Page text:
A few years ago, when “An American in Paris” had just begun rehearsals, my cast mates and I attended the annual New York City Ballet gala to support our brother Robbie Fairchild. I wore a tuxedo. Sarah Jessica Parker was there. I felt fancy. At some point a photographer asked us for our names. “Brandon Uranowitz,” I said. And without skipping a beat she looked up from her notepad and spat, “You need to change that.” Deflated and confused, I slinked down the step-and-repeat, questioning what I, the unknown Jewish dude with a weird last name, was doing there.
Don’t worry, this is not a column about the dos and don’ts of creating the perfect stage name. Ultimately, it’s neither here nor there, as far as I’m concerned. I know many people who have, for myriad reasons, assumed an alternative professional name to great benefit. And of course there are times when I wish the name Uranowitz didn’t automatically impose an opaquely Jewish filter on my résumé placed on a casting director’s desk. I like to think I have greater “range” than my name might imply. The issue, however, does raise questions of authenticity, honesty, and living one’s #truth. It brings into focus what it truly means to be you. This, I have learned, is the single most important asset in an actor’s arsenal: having an acute and unwavering sense of self.
Which brings me to my next point: the fatal trap of comparison. For so many years I wasted precious time and energy comparing my professional progress, my skills, my type, my “marketability” to those around me, whom I perceived to be infinitely more successful. With comparisons perpetually polluting my psyche, I tried squeezing myself into imaginary molds that I was sure could convince the gatekeepers to hire me.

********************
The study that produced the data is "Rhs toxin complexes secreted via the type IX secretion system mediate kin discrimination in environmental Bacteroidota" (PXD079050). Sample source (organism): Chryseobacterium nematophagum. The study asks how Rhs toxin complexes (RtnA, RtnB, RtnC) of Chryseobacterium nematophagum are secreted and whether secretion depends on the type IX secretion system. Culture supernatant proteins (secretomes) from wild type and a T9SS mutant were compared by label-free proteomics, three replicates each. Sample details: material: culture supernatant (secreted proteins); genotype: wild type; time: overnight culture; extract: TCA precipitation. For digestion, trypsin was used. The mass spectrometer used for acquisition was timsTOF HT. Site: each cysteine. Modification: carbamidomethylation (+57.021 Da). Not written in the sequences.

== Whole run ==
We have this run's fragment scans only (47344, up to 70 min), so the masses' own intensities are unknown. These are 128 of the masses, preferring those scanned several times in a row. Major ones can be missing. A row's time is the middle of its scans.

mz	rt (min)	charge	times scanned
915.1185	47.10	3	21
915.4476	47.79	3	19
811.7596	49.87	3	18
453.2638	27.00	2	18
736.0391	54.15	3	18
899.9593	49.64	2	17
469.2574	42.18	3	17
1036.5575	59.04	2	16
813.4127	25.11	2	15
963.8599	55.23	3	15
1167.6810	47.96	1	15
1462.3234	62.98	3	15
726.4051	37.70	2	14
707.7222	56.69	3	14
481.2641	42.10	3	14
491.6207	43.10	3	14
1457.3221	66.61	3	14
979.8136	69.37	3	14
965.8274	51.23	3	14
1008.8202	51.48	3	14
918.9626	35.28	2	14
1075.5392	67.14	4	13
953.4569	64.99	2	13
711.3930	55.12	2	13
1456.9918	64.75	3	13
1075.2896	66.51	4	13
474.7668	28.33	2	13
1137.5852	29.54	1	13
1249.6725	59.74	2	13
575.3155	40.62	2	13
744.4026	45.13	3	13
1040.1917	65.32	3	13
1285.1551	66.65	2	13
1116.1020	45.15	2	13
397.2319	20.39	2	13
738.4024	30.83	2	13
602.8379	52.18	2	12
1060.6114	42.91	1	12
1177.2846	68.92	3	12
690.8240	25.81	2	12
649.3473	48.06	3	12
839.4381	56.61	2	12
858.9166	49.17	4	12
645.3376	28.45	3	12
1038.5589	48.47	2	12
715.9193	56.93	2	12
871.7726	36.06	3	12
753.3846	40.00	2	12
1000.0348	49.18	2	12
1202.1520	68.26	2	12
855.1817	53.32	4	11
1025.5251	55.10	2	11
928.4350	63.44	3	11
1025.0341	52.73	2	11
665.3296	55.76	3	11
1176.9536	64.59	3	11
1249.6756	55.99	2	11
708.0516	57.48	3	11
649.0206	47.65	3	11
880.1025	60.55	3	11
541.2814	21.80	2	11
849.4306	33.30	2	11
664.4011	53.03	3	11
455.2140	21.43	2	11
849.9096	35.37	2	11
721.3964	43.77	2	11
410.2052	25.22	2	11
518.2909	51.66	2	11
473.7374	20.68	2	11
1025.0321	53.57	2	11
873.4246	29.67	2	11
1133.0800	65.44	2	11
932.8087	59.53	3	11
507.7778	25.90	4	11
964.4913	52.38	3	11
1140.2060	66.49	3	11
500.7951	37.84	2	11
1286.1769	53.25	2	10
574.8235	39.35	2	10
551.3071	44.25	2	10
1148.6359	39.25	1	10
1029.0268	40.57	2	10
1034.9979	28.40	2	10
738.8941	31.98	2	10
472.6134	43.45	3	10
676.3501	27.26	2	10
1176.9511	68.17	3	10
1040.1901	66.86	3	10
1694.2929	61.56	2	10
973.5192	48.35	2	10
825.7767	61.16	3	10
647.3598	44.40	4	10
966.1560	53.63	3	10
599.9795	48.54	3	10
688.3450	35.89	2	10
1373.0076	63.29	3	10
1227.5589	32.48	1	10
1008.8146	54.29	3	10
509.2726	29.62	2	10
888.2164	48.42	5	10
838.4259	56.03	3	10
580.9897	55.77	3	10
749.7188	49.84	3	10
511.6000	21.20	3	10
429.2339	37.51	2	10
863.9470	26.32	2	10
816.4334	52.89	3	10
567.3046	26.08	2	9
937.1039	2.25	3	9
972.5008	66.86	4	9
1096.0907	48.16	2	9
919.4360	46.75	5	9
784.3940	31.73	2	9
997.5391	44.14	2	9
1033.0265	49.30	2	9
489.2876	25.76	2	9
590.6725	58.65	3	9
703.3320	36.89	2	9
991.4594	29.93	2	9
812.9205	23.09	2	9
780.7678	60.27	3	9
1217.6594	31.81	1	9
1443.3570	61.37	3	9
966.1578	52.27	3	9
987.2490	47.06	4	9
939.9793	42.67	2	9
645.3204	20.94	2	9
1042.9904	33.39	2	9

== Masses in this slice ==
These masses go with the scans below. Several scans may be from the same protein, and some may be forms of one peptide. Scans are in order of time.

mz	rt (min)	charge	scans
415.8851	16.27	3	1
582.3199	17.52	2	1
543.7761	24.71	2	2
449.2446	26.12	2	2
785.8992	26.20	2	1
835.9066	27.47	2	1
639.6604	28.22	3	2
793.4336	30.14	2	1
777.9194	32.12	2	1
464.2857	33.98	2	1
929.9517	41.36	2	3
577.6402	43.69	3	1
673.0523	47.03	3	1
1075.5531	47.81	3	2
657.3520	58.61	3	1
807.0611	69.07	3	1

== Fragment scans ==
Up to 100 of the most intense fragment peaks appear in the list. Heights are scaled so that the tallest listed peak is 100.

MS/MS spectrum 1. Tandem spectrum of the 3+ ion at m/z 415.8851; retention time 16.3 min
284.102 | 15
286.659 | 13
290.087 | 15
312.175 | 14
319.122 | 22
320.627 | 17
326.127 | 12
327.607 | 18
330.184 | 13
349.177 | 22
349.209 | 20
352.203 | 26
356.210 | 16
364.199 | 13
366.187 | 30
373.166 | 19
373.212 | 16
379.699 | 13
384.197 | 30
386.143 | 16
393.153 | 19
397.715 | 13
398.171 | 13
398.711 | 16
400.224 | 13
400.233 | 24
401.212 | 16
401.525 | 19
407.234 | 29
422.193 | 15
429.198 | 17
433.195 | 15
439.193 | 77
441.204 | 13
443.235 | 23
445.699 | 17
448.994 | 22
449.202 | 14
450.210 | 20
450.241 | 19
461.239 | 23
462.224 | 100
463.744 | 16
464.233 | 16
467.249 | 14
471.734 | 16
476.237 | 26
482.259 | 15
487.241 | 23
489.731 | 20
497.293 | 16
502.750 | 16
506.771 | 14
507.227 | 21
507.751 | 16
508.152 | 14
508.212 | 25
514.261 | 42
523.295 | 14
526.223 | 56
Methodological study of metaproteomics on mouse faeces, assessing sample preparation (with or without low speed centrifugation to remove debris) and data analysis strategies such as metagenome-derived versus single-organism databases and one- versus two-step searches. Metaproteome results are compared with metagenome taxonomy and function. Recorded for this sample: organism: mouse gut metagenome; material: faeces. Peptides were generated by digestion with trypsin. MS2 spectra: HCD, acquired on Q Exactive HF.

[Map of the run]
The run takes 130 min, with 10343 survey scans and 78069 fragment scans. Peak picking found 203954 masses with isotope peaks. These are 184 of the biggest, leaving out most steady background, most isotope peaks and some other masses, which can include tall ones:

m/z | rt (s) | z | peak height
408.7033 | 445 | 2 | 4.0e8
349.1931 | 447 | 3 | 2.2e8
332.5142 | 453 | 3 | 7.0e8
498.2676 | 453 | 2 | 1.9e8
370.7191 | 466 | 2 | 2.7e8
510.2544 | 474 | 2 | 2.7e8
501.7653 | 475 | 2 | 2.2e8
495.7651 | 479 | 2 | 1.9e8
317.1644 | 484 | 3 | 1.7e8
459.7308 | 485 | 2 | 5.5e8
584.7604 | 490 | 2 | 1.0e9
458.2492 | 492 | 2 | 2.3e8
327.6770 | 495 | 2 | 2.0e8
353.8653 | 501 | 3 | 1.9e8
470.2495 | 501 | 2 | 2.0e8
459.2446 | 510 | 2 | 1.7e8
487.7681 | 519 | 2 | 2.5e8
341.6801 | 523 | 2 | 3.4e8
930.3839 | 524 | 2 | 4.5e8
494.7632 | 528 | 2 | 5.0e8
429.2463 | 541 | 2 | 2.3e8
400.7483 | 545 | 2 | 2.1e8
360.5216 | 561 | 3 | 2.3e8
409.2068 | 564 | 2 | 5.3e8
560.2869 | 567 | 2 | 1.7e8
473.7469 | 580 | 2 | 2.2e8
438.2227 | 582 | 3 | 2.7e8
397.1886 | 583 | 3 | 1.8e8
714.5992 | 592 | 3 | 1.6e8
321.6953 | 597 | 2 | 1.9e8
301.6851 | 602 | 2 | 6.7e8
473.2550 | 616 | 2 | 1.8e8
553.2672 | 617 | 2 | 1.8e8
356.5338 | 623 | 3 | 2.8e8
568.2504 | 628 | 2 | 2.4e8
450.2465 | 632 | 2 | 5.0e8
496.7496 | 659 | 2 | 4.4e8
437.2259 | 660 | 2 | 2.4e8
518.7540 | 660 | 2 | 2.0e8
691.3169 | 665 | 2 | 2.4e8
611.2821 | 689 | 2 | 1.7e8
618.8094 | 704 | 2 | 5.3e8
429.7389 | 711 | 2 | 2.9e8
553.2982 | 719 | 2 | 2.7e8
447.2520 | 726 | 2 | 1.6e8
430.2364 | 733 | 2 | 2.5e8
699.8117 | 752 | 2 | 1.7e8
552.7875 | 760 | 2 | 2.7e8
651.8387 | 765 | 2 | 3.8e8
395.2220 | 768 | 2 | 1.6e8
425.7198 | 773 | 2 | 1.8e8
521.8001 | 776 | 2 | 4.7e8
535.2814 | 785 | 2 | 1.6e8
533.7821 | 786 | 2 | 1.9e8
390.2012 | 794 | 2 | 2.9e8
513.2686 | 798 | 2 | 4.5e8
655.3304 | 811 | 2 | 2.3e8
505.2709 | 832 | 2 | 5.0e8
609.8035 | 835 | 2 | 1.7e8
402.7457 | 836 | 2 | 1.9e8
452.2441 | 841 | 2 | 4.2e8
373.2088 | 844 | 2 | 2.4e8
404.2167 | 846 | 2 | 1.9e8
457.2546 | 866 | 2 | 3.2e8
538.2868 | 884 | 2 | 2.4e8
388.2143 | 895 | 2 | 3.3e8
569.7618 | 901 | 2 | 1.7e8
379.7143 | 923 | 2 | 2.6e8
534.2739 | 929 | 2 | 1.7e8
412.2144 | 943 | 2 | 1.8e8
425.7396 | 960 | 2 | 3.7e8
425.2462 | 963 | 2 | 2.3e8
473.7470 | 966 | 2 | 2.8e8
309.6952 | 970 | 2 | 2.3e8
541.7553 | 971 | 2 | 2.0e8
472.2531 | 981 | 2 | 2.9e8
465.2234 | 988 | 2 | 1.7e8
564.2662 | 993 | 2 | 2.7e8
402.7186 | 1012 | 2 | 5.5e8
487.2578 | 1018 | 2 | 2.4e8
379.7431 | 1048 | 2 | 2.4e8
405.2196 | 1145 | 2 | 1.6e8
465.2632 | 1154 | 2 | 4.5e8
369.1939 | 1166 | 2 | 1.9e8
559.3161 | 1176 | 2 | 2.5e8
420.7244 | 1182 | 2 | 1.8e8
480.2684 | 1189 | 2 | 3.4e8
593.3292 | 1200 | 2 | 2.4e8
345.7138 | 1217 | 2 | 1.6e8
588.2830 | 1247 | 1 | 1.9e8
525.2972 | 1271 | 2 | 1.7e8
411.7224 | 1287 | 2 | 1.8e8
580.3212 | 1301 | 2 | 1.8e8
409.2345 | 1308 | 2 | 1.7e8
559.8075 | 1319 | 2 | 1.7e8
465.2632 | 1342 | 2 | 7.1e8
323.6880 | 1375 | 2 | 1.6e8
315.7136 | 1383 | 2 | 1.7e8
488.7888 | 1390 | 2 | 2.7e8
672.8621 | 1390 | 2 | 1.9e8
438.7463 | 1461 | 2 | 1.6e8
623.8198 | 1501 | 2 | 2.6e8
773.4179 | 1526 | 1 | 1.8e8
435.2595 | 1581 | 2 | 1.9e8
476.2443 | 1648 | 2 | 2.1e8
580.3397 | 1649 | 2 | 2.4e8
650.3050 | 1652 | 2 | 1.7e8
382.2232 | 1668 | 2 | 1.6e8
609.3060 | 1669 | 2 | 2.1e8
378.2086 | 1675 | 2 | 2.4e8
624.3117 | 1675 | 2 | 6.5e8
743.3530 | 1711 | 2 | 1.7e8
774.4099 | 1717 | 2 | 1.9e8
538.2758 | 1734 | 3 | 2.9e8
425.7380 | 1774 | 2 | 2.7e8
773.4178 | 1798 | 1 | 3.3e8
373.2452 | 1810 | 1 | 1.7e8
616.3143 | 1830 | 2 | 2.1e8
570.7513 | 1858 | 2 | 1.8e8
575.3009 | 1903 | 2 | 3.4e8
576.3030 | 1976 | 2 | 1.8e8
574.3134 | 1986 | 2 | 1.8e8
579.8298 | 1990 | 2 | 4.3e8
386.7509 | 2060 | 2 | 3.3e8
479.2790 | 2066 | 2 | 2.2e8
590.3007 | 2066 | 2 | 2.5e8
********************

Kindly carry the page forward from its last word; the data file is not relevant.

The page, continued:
In fact, I sometimes thought that if only I had a more ambiguous last name, I could more easily trick people into believing I could do anything. I was wrong. It took a lot of introspection (and a lot of therapy, to be honest) to realize the gravity of the disservice I was doing to myself, and more importantly, to my work. It was false and inauthentic. I was inadvertently chipping away at the foundation I needed to support the characters I was hoping to play.
So if there is one thing you take from me, please let it be this: You are the only one who can bring your own authenticity to the work. It is the seedbed from which all of your work grows. Nobody else—literally nobody—can do that. And the person sitting next to you in the audition waiting room? You can’t bring his or her authenticity to the work; that belongs to them. It is up to the people behind the table to decide whose truth fits their vision best. But falsehood manifested by futile comparisons can be smelled from miles away and will guarantee that you don’t book it.
So to the photographer who made me question everything, I say: I am Brandon Uranowitz (“you-ran-oh-wits”). I bring him to the audition room, to the meeting, to the interview, to the Tony Awards, to the New York City Ballet gala—no apologies, no regrets.
Uranowitz was a 2015 Tony nominee for “An American in Paris.” He can now be seen in the Broadway revival of “Falsettos.”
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